The International Standard Book Number (ISBN) is a numeric commercial book identifier which is intended to be unique. Publishers purchase ISBNs from an affiliate of the International ISBN Agency. An ISBN is assigned to each separate edition and variation (except reprintings) of a publication. For example, an e-book, a paperback and a hardcover edition of the same book will each have a different ISBN. The ISBN is ten digits long if assigned before 2007, and thirteen digits long if assigned on or after 1 January 2007. The method of assigning an ISBN is nation-specific and varies between countries, often depending on how large the publishing industry is within a country. The initial ISBN identification format was devised in 1967, based upon the 9-digit Standard Book Numbering (SBN) created in 1966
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Special
Special or the specials or variation, may refer to:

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Paprika
Paprika (US English more commonly /pəˈprkə/ (About this sound listen), British English more commonly /ˈpæprɪkə/ (About this sound listen)) is a ground spice made from dried red fruits of the larger and sweeter varieties of the plant Capsicum annuum, called bell pepper or sweet pepper. The most common variety used for making paprika is tomato pepper. sometimes with the addition of more pungent varieties, called chili peppers, and cayenne pepper. In many languages, but not English, the word paprika also refers to the plant and the fruit from which the spice is made. Although paprika is often associated with Hungarian cuisine, the peppers from which it is made are native to the New World and were later introduced to the Old World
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Oil
An oil is any nonpolar chemical substance that is a viscous liquid at ambient temperatures and is both hydrophobic (does not mix with water, literally "water fearing") and lipophilic (mixes with other oils, literally "fat loving"). Oils have a high carbon and hydrogen content and are usually flammable and surface active. The general definition of oil includes classes of chemical compounds that may be otherwise unrelated in structure, properties, and uses. Oils may be animal, vegetable, or petrochemical in origin, and may be volatile or non-volatile. They are used for food (e.g., olive oil), fuel (e.g., heating oil), medical purposes (e.g., mineral oil), lubrication (e.g. motor oil), and the manufacture of many types of paints, plastics, and other materials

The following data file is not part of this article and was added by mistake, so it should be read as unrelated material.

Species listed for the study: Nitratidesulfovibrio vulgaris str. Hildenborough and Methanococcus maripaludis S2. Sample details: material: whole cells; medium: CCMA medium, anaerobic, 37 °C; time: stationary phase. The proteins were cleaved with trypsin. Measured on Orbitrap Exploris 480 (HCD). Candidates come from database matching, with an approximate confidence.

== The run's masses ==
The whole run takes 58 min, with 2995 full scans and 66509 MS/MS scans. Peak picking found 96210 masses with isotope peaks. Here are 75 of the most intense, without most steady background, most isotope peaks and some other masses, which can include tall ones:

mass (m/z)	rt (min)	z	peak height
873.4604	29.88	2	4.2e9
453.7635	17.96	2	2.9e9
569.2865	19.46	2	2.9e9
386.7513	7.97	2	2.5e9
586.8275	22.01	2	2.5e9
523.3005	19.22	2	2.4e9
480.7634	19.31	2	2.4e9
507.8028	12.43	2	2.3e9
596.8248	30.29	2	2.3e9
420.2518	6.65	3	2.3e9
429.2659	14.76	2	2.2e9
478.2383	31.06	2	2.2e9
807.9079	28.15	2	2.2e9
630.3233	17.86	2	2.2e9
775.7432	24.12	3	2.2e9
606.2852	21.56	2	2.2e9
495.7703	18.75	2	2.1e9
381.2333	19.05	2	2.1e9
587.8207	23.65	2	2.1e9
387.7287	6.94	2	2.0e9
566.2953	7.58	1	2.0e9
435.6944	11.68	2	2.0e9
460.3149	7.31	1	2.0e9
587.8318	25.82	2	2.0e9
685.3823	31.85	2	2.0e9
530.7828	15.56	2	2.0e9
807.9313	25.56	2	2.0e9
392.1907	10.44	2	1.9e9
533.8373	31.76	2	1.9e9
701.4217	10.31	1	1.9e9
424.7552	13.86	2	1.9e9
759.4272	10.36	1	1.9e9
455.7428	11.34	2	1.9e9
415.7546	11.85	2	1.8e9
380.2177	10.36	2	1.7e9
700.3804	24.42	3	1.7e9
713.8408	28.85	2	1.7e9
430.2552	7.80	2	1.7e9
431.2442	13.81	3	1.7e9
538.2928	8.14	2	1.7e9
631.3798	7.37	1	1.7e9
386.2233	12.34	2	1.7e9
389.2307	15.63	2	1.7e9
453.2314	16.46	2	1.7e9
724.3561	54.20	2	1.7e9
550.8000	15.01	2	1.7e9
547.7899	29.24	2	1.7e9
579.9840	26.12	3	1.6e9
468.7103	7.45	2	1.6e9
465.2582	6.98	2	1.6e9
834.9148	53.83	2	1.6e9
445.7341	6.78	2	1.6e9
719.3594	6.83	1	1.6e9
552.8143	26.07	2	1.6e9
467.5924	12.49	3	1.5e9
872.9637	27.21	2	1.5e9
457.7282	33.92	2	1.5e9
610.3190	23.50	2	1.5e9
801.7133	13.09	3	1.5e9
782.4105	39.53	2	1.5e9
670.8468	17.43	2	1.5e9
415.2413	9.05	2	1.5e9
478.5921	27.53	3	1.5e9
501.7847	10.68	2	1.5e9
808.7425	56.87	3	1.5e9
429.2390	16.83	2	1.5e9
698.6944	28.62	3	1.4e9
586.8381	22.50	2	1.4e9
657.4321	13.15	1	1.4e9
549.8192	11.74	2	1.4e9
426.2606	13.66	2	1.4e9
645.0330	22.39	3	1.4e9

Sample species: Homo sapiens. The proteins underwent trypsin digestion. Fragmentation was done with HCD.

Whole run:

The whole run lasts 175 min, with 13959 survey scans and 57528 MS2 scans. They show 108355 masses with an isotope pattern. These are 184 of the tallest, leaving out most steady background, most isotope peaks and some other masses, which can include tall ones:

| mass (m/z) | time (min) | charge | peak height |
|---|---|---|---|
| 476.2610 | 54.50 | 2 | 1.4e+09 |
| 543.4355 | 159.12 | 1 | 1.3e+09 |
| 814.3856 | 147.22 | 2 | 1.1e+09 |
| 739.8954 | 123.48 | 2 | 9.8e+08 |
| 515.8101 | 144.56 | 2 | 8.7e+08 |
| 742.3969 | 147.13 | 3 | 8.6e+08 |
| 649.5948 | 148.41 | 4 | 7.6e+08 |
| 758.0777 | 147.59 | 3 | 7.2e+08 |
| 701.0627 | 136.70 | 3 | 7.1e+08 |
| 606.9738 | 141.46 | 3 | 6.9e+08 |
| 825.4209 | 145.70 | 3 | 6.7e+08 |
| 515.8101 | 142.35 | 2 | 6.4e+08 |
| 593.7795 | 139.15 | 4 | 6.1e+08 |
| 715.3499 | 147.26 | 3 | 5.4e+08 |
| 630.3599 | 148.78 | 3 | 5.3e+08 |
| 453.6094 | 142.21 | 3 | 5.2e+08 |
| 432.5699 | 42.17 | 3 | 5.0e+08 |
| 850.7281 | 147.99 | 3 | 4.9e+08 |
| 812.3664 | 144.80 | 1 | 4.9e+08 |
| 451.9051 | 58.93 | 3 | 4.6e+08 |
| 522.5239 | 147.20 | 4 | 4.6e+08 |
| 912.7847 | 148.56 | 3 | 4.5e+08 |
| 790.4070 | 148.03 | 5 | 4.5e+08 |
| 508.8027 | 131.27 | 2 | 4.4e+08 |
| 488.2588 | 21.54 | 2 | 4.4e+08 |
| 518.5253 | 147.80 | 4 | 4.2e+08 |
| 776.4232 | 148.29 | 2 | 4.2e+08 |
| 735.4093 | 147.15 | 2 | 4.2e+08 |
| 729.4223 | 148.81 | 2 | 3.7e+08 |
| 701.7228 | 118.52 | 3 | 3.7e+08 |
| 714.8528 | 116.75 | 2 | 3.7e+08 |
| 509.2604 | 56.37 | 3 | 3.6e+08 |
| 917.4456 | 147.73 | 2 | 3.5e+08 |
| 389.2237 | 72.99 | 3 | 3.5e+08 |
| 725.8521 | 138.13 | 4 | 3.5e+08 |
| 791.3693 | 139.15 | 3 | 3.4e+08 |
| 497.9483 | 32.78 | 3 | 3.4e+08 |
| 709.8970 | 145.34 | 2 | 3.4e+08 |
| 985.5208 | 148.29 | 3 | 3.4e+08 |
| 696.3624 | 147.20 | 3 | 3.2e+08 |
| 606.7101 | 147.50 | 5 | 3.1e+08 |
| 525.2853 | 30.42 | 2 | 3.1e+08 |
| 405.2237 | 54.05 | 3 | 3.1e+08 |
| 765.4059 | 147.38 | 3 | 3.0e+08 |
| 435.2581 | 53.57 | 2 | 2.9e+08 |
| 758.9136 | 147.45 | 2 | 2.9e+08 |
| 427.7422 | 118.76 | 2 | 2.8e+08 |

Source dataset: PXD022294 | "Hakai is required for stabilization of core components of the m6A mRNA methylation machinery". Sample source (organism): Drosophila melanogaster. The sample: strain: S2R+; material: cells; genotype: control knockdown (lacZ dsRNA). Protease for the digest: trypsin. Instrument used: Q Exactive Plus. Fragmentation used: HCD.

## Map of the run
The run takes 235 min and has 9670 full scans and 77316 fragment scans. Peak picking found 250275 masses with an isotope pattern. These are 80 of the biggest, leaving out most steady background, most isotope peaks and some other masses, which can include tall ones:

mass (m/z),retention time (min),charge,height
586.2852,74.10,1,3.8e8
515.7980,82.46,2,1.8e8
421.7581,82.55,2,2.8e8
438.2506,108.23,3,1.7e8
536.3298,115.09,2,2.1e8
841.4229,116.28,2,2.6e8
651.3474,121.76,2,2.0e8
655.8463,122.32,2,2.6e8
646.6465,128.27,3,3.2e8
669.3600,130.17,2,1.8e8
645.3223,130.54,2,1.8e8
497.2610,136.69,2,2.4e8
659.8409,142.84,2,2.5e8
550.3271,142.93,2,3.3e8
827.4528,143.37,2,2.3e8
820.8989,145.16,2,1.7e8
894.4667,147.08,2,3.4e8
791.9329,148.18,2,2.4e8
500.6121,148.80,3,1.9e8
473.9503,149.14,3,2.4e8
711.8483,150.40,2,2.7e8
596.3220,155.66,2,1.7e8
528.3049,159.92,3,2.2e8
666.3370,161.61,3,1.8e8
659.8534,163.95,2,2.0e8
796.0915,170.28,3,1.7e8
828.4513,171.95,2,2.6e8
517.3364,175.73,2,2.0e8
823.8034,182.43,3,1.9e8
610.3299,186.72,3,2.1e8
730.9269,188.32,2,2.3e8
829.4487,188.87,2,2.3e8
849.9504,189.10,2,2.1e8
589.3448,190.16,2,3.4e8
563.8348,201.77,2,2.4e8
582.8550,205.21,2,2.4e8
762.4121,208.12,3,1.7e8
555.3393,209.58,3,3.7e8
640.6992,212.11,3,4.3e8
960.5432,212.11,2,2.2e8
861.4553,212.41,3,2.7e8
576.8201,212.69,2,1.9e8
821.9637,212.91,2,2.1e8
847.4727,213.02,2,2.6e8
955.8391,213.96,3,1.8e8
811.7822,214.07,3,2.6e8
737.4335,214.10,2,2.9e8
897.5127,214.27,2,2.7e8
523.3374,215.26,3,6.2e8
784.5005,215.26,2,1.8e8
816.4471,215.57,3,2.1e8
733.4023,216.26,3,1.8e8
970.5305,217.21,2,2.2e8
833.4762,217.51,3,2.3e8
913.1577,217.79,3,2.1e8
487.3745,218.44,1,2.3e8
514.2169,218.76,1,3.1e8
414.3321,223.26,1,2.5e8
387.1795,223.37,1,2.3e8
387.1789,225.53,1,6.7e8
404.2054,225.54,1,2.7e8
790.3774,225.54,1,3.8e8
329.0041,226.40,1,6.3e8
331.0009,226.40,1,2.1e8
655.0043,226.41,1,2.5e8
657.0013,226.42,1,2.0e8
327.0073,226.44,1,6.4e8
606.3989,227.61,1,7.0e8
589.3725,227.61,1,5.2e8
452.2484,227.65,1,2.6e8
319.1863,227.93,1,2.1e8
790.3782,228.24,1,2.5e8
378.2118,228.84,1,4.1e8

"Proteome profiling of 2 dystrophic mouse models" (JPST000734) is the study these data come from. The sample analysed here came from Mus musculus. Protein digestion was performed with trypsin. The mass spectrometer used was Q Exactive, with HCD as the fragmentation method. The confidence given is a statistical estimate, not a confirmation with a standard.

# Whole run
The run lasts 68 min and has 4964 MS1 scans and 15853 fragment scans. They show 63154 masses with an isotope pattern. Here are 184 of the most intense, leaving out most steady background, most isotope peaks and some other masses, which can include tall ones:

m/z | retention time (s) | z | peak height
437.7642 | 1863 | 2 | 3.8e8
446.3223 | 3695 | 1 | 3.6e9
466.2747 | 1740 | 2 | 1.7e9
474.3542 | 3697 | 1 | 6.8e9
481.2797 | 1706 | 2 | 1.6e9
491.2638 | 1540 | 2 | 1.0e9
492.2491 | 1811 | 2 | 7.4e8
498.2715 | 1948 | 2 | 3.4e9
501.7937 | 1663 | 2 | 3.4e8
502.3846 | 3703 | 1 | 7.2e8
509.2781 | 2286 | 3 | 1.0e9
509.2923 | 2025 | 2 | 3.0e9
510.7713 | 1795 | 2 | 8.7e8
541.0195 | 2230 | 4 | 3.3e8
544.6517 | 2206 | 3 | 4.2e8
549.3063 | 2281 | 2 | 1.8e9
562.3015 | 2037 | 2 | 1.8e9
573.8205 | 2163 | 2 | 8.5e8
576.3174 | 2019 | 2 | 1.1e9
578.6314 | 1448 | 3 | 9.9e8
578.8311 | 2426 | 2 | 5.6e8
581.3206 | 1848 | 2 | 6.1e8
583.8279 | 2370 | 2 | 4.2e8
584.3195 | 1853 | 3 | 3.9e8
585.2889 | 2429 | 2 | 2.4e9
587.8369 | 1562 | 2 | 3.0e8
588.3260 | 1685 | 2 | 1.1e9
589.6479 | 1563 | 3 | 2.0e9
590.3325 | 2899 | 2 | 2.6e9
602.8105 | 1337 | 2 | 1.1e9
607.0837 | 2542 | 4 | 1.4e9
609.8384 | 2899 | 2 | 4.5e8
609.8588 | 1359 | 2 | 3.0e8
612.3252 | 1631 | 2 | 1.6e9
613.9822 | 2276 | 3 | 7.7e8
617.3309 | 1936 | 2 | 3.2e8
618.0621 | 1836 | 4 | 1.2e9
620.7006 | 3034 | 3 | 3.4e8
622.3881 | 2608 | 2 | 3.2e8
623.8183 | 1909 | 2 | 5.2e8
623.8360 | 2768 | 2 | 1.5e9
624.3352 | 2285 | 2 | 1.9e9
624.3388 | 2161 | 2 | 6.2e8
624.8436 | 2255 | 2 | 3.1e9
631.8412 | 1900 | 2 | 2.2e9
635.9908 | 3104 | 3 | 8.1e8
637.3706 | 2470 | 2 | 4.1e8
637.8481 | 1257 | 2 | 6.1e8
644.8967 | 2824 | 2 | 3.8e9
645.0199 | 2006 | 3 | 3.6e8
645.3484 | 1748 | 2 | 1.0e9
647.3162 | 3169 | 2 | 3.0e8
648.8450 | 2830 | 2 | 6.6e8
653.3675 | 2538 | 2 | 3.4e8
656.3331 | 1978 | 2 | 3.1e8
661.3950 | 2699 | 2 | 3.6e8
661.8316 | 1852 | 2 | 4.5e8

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Capsicum
Capsicum (/ˈkæpsɪkəm/; also known as peppers) is a genus of flowering plants in the nightshade family Solanaceae. Its species are native to the Americas, where they have been cultivated for thousands of years. Following the Columbian Exchange, it has become cultivated worldwide, and it has also become a key element in many cuisines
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Onion
The onion (Allium cepa L., from Latin cepa "onion"), also known as the bulb onion or common onion, is a vegetable that is the most widely cultivated species of the genus Allium. Its close relatives include the garlic, shallot, leek, chive, and Chinese onion. This genus also contains several other species variously referred to as onions and cultivated for food, such as the Japanese bunching onion (Allium fistulosum), the tree onion (A. ×proliferum), and the Canada onion (Allium canadense). The name "wild onion" is applied to a number of Allium species, but A. cepa is exclusively known from cultivation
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Smoking (cooking)
Hot-smoked chum salmon
Smoking is the process of flavoring, browning, cooking, or preserving food by exposing it to smoke from burning or smoldering material, most often wood. Meat, fish, and lapsang souchong tea are often smoked. In Europe, alder is the traditional smoking wood, but oak is more often used now, and beech to a lesser extent. In North America, hickory, mesquite, oak, pecan, alder, maple, and fruit-tree woods, such as apple, cherry, and plum, are commonly used for smoking. Other biomass besides wood can also be employed, sometimes with the addition of flavoring ingredients. Chinese tea-smoking uses a mixture of uncooked rice, sugar, and tea, heated at the base of a wok. Some North American ham and bacon makers smoke their products over burning corncobs. Peat is burned to dry and smoke the barley malt used to make whisky and some beers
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Cucumber
Cucumber (Cucumis sativus) is a widely cultivated plant in the gourd family, Cucurbitaceae. It is a creeping vine that bears cucumiform fruits that are used as vegetables. There are three main varieties of cucumber: slicing, pickling, and seedless. Within these varieties, several cultivars have been created. In North America, the term "wild cucumber" refers to plants in the genera Echinocystis and Marah, but these are not closely related. The cucumber is originally from South Asia, but now grows on most continents